A river flowing south from its source in Morris County in east central Kansas until emptying into the Arkansas River near Fort Gibson in Muskogee County, Okla.
(AO–23: dp. 7,470; l. 553’; b. 75’; dr. 32’4”; s. 18 k.; cpl. 304; a. 1 5”, 4 3”; cl. Cimarron)
The second Neosho (AO–23) was laid down under Maritime Commission contract by Federal Shipbuilding and Drydock Co., Kearny, N.J., 22 June 1938; launched 29 April 1939; sponsored by Mrs. Emory S. Land, wife of Rear Adm. Emory S. Land (Ret.), Chairman of the Maritime Commission; and commissioned 7 August 1939, Comdr. AV. E. A. Mullan in command.
Conversion at Puget Sound Naval Shipyard completed 7 July 1941, Neosho immediately began the vital task of ferrying aviation fuel from west coast ports to Pearl Harbor. On such a mission she arrived in Pearl Harbor 6 December, discharged a full cargo to the Naval Air Station on Ford Island, and prepared for the return passage. Next morning, the Japanese surprise attack found Neosho alert to danger; her captain, Comdr. John S. Phillips, got her underway and maneuvered safely through the Japanese fire, concentrated on the battleships moored at Ford Island, to a safer area of the harbor. Her guns fired throughout the attack, splashing one enemy plane and driving off others. Three of her men were wounded by a straffing attacker.
For the next five months, Neosho sailed with the carriers or independently, since hard-pressed escort ships could not always be spared to guard even so precious a ship and cargo. Late in April, as the Japanese threatened a southward move against Australia and New Zealand by attempting to advance their bases in the southwest Pacific, Neosho joined TF 17. At all costs the sealanes to the dominions must be kept open, and they must be protected against attack and possible invasion. Neosho was to be part of the cost.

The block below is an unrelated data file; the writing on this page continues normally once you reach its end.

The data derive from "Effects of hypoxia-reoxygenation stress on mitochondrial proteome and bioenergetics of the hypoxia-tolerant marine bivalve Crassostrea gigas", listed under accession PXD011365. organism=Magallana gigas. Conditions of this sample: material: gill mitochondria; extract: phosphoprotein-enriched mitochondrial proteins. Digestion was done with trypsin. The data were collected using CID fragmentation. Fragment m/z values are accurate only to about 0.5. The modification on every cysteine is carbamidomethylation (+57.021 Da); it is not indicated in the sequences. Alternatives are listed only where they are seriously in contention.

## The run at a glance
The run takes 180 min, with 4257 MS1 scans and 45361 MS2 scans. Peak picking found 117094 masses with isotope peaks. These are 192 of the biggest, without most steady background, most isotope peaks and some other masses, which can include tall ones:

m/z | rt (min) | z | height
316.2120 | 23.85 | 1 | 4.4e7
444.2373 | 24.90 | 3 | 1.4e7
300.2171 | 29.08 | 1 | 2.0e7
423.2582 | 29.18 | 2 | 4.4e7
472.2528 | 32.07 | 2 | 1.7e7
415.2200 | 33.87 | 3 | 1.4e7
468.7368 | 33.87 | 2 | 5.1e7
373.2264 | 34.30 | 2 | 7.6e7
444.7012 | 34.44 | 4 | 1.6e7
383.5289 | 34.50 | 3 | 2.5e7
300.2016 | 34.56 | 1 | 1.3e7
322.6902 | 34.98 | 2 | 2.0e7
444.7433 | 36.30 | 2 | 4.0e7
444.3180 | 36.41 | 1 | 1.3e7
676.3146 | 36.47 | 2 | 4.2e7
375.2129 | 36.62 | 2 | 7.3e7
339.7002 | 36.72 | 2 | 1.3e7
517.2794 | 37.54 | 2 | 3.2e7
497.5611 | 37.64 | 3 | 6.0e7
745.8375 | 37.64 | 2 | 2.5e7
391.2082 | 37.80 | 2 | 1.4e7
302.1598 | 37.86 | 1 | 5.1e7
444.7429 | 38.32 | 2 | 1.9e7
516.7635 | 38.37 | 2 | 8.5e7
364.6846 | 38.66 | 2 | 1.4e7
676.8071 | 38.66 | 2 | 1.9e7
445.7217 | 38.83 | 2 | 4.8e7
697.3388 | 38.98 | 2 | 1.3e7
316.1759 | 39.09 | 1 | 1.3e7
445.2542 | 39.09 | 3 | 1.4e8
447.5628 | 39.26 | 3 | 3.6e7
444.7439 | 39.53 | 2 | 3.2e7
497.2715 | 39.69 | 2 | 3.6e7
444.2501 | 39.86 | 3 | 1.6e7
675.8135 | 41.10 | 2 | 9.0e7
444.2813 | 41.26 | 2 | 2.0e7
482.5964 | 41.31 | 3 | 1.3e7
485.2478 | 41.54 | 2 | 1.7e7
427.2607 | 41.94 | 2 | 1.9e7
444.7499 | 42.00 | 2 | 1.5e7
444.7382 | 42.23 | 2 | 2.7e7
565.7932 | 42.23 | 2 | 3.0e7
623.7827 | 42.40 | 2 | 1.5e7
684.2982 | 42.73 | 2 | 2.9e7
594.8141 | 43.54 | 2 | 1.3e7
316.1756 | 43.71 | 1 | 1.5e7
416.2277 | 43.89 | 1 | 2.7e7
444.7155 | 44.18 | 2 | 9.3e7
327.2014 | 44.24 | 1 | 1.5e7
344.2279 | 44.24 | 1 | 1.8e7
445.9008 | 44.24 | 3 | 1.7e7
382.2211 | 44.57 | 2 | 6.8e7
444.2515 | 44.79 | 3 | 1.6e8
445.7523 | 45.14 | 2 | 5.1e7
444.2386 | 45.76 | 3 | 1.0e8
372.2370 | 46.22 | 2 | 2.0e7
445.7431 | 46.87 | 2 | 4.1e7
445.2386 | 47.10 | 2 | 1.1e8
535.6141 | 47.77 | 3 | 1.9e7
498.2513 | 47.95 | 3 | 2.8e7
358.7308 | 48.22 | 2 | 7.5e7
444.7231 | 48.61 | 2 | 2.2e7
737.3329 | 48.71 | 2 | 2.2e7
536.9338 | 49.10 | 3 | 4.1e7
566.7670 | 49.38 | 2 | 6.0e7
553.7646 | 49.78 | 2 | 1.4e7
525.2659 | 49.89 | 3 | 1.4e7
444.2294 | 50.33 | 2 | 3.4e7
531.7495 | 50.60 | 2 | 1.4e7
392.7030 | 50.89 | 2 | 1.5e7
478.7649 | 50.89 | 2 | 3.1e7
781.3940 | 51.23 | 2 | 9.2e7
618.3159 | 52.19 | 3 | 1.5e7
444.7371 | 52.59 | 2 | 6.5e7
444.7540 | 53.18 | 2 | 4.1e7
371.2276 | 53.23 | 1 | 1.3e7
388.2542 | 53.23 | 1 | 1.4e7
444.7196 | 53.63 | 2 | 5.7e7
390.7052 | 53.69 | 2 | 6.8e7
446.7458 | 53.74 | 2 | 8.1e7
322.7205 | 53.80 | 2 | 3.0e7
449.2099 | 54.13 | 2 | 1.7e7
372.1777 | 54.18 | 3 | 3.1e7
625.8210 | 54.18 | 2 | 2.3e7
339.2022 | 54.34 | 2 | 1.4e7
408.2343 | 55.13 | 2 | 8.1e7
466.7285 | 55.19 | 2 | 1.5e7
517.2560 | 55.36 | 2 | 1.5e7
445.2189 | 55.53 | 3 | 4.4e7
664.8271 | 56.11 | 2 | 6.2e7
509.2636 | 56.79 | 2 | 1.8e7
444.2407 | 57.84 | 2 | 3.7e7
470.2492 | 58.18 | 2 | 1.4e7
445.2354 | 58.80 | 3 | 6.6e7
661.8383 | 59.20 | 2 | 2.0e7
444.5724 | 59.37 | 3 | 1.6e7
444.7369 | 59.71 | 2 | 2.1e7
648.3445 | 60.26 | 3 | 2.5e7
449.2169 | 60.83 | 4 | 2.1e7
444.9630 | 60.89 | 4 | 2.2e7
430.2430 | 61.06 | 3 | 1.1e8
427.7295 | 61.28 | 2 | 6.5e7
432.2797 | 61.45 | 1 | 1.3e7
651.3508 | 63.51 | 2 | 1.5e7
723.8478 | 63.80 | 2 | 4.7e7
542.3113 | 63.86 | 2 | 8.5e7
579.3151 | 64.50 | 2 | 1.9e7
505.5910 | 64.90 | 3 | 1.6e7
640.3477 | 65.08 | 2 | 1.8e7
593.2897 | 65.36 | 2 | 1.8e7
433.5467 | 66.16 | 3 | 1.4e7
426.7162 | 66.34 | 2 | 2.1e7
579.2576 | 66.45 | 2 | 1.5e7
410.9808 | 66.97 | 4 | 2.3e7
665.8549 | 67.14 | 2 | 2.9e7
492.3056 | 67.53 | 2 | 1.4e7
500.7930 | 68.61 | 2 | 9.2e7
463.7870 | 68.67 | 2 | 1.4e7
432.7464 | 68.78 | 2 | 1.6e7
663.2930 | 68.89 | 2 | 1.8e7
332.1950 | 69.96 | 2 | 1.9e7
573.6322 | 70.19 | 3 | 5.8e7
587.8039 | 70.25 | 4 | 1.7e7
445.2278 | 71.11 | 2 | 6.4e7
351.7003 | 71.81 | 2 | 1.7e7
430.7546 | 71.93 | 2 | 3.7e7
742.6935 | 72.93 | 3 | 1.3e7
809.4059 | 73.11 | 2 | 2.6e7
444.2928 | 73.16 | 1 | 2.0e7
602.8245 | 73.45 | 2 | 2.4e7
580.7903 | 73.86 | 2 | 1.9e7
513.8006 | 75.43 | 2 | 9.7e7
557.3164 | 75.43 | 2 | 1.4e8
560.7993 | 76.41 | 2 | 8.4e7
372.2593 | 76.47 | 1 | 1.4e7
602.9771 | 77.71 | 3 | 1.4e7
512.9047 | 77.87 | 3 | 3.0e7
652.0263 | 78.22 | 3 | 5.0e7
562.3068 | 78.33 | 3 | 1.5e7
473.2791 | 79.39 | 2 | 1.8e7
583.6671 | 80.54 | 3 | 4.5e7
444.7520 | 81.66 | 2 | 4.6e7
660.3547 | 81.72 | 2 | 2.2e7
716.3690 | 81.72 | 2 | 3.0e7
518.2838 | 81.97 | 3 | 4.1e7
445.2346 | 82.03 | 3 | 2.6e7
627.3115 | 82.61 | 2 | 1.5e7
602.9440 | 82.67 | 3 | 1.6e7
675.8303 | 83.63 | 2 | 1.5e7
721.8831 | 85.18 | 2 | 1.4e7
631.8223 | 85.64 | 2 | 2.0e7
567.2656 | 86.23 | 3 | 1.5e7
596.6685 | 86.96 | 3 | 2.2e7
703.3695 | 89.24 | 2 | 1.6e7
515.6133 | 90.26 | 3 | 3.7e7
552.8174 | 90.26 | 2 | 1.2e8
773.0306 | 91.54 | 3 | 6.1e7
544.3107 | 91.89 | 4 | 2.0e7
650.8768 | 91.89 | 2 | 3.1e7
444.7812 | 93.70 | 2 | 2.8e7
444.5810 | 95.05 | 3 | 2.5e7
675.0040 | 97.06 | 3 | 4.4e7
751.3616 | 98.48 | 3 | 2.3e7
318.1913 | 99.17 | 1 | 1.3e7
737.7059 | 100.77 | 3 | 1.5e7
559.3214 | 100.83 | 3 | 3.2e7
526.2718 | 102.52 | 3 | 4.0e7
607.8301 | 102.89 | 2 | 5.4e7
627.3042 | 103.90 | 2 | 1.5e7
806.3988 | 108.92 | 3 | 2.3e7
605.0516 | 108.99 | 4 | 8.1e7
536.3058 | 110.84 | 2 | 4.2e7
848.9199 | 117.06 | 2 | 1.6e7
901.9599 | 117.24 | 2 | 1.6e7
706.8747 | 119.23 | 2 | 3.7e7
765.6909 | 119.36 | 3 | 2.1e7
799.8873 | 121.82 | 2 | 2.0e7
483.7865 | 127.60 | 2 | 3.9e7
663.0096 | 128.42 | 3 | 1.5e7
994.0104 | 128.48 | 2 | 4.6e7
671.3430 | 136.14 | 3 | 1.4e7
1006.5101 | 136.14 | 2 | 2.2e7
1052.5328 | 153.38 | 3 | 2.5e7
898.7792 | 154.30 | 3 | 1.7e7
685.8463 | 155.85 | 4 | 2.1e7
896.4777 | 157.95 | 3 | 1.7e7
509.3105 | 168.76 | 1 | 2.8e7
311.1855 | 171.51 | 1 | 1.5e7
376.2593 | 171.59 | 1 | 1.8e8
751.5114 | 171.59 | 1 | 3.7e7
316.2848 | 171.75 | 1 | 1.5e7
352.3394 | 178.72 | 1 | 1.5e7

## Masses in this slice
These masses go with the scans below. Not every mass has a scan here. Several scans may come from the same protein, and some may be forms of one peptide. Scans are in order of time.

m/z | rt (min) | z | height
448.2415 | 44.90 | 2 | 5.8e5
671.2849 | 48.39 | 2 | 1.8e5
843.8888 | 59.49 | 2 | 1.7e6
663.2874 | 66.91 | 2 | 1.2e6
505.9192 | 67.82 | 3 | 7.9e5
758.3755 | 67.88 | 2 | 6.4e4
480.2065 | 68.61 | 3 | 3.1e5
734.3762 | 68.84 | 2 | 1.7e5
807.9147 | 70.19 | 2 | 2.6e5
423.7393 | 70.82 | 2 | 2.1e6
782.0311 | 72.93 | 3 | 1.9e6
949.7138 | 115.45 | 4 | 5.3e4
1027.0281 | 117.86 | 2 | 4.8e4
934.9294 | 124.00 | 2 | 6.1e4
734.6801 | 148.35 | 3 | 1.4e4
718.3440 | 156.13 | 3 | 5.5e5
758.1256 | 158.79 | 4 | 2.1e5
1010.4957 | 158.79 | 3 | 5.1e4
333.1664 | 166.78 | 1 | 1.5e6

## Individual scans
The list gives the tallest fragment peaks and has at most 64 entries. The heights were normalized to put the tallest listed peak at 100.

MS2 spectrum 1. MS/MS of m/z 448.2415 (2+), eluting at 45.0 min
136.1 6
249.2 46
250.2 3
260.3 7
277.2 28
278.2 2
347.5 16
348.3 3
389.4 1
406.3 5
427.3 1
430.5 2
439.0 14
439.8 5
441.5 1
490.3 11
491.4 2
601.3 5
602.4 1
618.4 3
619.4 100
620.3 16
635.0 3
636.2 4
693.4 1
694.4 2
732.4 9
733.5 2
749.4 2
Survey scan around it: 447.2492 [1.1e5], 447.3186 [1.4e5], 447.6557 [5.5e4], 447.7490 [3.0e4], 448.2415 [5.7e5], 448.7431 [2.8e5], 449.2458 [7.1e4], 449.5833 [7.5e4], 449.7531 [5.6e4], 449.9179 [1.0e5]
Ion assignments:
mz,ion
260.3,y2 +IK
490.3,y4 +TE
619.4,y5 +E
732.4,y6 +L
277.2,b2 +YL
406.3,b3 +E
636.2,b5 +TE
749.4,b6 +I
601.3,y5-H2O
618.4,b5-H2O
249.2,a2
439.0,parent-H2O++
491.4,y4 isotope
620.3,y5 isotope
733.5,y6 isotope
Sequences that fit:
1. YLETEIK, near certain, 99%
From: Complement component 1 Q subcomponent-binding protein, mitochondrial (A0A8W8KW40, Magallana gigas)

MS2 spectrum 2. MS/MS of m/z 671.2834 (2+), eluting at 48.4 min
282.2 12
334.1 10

As the American and Japanese fleets sought each other out in the opening maneuvers of the climactic Battle of the Coral Sea on 6 May, Neosho fueled Yorktown (CV–5) and Astoria (CA–34), then retired from the carrier force with a lone escort, Sims (DD–409). Next day at 1000, Japanese aircraft spotted the two ships, and believing them to be a carrier and her escort, launched the first of two attacks which sank Sims and left Neosho, victim of 7 direct hits and a suicide dive by one of the bombers, ablaze aft and in danger of breaking in two. She had shot down at least 3 of the attackers.
Superb seamanship and skilled damage control work kept Neosho afloat for the next four days. The sorely stricken ship was first located by an RAAF aircraft, then an American PBY. At 1300, 11 May, Henley (DD–391) arrived to rescue the 123 survivors and to sink by gunfire, the ship they had so valiantly kept alive against impossible odds. With Henley came word that the American fleet had succeeded in turning the Japanese back, marking the end of their southward expansion in World War II.
Neosho received 2 battle stars for World War II service.